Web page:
IV fluids in LTC setting?


Is there many IV's to run in LTC? What is the usual? Normal saline, antibiotics? This is a whole new arena for me, I imagine that there wouldn't be many IV's to run on patients... more PO meds.

Thanks for any info.


38,333 Posts

Occasionally we would get an order for IV antibiotics and that was pretty much it. IVs were pretty much the exception and not the rule. Saw more of them in the subacute unit than in the long term units.

nyteshade, BSN

553 Posts

Specializes in Legal, Ortho, Rehab. Has 20 years experience.

State of FL...IV hydration: NS, D5 1/2NS, LR...IV ABX, yep a lot...guess it depends on where you're at...also seeing more midlines, PICC lines, and yes CVPs...

Specializes in Hospice, Geriatrics, Wounds. Has 10 years experience.

the ltc facility that i work in does administer ivf and at times iv abt. however, where i work is attatched to a small er (2 trauma rooms and maybe 10 beds), so any residents that receive iv abt usually are transferred down the hall & admitted to er (payment issue-medicare will pay if in er but doesn't pay much if in ltc).

yes, ivf and iv abt are administered in the ltc setting.

Specializes in LTC.

I live in Pa...thank you all so much for the responses(and future ones).:up:


660 Posts

Specializes in ER. Has 3 years experience.

Work in an ER here. LTC's usually send patients to the ER to get IVF/ABX. However, if the pt had an IV in the ER but is getting sent back, the IV comes out. We don't send pt's back with IV's left in place. Usually they get the 1st dose IV and then switched over to PO.

Mabel 29

43 Posts

Specializes in geriatrics / peds private duty. Has 3 years experience.

i'm a lpn working in ltc in pa. just went for iv therapy certification last week. the facility is taking more iv, midline and picc patients.

TheCommuter, BSN, RN

226 Articles; 27,608 Posts

Specializes in Case mgmt., rehab, (CRRN), LTC & psych. Has 17 years experience.

We give simple IV antibiotics at the nursing home where I am employed, and the patient's IV access will usually be a PICC line.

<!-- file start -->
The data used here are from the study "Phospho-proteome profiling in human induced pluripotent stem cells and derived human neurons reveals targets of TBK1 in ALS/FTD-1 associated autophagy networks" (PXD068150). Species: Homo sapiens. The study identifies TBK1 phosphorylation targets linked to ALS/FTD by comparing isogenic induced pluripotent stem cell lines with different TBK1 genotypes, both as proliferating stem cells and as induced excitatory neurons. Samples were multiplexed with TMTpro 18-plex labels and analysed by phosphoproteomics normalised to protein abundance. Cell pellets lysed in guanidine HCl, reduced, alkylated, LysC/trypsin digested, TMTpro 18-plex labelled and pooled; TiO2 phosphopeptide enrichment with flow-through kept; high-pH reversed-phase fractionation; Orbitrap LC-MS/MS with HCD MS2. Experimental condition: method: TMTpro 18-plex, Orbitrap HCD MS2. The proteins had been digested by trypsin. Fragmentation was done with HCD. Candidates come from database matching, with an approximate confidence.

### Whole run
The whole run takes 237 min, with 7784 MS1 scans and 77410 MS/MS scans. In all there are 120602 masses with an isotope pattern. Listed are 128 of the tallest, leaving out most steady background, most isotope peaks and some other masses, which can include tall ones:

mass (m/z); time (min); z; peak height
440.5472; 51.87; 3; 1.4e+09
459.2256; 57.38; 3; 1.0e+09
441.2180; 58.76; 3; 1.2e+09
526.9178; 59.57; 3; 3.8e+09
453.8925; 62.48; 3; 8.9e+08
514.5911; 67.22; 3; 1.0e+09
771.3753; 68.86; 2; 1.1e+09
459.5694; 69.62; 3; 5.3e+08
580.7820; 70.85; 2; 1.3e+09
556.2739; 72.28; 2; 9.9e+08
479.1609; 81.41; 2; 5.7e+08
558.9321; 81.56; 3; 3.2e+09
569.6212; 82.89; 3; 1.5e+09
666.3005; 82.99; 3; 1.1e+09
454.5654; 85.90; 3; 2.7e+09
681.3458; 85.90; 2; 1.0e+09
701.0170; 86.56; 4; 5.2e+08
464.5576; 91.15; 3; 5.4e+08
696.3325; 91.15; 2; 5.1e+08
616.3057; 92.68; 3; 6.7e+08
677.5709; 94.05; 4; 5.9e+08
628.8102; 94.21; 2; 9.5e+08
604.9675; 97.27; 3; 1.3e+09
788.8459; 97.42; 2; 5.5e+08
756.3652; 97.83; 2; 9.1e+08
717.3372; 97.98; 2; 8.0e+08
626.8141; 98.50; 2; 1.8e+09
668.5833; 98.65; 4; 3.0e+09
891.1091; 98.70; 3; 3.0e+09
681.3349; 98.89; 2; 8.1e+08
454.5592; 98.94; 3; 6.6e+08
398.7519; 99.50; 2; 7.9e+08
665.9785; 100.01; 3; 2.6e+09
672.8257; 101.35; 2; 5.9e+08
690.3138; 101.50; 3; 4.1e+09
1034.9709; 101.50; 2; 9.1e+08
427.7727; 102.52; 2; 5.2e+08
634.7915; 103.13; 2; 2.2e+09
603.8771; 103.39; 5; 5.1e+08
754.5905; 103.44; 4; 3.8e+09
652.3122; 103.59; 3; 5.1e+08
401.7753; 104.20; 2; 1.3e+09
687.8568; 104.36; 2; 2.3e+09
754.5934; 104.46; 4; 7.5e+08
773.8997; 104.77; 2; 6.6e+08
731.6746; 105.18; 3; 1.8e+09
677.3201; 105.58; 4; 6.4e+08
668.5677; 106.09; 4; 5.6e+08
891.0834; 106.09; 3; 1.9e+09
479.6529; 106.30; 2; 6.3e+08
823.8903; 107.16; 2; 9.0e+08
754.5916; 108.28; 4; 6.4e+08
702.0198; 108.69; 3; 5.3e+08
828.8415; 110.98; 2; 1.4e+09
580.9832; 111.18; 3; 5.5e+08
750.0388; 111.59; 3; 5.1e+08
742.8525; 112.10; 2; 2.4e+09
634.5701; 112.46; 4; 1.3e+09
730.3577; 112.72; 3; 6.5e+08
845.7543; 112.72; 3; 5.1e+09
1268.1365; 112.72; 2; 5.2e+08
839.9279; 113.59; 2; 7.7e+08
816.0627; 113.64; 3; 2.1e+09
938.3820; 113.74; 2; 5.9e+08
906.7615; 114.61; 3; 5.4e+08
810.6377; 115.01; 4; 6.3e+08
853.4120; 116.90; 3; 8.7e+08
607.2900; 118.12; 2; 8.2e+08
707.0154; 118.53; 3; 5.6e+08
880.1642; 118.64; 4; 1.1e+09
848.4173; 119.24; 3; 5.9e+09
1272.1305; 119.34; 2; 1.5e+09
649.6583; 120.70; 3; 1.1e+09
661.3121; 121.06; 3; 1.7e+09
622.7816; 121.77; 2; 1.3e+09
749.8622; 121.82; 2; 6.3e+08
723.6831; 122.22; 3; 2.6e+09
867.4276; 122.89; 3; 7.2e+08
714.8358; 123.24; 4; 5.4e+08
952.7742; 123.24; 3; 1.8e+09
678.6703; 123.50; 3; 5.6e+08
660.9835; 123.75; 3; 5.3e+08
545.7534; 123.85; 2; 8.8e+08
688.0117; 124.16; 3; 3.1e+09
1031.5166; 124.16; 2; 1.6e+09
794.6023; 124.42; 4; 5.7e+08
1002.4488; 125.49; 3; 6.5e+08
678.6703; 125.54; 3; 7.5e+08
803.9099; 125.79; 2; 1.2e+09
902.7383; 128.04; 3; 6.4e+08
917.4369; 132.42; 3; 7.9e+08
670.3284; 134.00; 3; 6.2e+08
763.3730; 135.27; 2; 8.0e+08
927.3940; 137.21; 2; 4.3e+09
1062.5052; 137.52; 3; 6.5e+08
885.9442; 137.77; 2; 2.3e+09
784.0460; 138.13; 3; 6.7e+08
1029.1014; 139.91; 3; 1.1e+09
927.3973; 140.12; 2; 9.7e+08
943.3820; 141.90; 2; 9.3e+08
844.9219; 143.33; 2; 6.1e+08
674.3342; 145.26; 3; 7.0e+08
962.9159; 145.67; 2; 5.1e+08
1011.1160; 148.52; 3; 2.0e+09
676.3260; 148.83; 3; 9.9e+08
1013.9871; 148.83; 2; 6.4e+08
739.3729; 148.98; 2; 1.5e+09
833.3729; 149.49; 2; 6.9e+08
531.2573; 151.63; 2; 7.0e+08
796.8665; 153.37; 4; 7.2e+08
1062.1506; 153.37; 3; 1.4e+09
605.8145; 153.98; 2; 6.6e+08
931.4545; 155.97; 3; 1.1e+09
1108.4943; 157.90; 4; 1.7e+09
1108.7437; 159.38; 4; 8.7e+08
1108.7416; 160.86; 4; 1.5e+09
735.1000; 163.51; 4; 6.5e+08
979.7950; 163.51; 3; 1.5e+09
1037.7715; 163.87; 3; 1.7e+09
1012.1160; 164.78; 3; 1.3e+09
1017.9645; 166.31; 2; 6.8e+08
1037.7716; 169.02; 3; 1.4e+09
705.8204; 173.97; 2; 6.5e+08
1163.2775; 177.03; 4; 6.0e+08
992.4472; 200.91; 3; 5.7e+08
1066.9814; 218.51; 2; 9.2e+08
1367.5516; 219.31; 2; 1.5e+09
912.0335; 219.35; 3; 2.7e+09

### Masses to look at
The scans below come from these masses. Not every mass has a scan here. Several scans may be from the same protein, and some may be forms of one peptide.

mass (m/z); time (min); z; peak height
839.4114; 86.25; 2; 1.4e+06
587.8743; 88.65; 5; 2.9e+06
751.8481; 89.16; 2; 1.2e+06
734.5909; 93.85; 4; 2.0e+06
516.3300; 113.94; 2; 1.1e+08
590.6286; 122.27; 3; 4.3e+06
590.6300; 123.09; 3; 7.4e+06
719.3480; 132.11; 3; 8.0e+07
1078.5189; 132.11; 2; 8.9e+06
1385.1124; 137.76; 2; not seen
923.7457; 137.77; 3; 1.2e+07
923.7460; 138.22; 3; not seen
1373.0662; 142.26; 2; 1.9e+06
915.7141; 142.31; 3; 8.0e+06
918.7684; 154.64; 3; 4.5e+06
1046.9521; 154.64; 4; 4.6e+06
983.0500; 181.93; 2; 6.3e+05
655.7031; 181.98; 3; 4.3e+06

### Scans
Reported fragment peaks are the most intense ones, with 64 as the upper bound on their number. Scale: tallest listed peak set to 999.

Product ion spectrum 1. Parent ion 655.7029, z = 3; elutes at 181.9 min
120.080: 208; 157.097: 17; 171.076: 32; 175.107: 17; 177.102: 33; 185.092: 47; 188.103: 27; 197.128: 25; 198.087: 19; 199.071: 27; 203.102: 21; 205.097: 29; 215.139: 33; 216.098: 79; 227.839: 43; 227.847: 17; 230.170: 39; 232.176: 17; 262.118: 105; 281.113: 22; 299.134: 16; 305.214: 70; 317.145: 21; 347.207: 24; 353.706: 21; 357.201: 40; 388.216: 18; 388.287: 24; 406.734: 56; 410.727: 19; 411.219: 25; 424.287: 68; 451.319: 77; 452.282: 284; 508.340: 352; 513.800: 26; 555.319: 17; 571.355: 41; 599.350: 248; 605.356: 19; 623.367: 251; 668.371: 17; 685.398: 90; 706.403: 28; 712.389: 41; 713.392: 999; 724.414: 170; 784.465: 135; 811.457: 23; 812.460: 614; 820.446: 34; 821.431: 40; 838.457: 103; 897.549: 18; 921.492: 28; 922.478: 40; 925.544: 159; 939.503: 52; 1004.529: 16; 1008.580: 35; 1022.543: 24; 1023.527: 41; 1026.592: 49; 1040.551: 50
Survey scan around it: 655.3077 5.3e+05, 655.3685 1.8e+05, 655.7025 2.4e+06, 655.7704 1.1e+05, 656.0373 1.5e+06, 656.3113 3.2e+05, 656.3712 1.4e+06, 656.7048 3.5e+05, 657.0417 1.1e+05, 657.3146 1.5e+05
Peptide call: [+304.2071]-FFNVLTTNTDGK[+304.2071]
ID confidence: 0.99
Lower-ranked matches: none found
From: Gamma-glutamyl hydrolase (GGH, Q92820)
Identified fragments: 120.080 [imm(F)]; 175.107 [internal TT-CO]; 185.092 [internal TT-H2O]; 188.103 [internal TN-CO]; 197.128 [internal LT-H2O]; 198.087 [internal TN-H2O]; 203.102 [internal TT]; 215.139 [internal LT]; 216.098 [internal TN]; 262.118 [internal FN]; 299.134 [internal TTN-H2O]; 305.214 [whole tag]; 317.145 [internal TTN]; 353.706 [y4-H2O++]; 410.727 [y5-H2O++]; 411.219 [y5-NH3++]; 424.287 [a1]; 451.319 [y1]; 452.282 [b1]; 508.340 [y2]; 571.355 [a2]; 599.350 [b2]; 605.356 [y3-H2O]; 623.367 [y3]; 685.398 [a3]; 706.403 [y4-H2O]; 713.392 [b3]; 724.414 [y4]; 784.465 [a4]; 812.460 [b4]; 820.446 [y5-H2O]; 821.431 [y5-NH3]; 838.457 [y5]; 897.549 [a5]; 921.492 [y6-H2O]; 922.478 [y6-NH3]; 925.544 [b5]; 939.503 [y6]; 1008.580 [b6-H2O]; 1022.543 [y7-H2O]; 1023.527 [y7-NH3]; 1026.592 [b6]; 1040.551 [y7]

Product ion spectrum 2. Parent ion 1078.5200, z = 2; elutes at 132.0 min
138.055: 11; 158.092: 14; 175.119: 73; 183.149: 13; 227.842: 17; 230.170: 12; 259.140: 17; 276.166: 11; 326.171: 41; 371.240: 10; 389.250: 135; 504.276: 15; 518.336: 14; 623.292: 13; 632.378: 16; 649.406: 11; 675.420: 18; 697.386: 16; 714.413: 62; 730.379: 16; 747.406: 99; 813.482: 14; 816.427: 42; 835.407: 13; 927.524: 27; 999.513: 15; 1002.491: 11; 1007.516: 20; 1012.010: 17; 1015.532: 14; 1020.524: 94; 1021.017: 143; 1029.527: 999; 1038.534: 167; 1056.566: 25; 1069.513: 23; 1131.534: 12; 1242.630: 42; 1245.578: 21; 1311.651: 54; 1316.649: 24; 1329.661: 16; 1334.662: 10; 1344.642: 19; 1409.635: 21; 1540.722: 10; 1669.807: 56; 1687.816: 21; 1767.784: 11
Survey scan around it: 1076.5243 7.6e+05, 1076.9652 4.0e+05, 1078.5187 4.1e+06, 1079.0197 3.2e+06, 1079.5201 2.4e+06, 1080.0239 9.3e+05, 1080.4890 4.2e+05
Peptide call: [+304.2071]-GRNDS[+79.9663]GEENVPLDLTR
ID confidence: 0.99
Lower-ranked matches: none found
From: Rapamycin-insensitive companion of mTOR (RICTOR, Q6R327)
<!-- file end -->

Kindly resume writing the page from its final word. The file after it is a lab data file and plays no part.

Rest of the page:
One of my current patients is receiving Zosyn IV Q8 hours and Vancomycin IV Q24 hours for a wound infection. One of our previous patients was receiving Nafcillin IV Q4 hours around the clock for infective endocarditis secondary to intravenous drug abuse.


437 Posts

Specializes in Med/Surg/Tele/Onc.

My brother lives in a LTC and has a port. (He's a quad). He will bet IV ABX in the nursing home through his port, but I don't think the NH will access his port. I think that is done in the hospital or Dr.'s office.

If we send patients to a NH with IV ABX, we usually send them with a PICC, not a peripheral IV.

And on a side note, we had a patient once who needed to go home on IV ABX. Medicare would not pay $40.00 a day for a HH nurse to come administer them, so they sent him to LTC for the 10 days. How does that make sense? (They guy was capable of self care and had a spouse at home with him too that was capable.)

Mabel 29

43 Posts

Specializes in geriatrics / peds private duty. Has 3 years experience.

I remember a similar situation to the above post. The fellow was young and lived home with his spouse. He was admitted to the LTC facility /Rehabilitation Center for ABX IV therapy. He used to sign himself out and have his wife pick him up. He would go home and return five minutes prior to his scheduled therapy. Once the therapy was finished, he would leave again. A home health nurse would have been so much more cost effective.


437 Posts

Specializes in Med/Surg/Tele/Onc.

LOL...Smart guy. I wouldn't have thought of that.:D

Specializes in Rehab, Infection, LTC. Has 16 years experience.

we give tons of IVs!

we have lots of patients admitted for IV antibiotic therapy longterm. if a patient's input is low we sink an IV for fluids quickly. bp low? IV in. i actually run more IVs in my current setting than i did in the hospital.

many patients have PICCs for the long term therapy but i am forever running around starting IVs. we also have patients with ports that we access and use on a routine basis or we access monthly for flush.

we are basically a short stay rehab center with about 25 long term residents.

to the ER nurse...ive always wondered why in the world you guys remove the IV that you just started in the ER if you know the patient is coming back on IVs??? it's not like an ambulatory patient that is going home. that i can understand. but we are talking transfer from one health care facility to another, usually via ambulance. why do you guys do that and cause the pt to be stuck AGAIN? that has never, ever made any sense to me!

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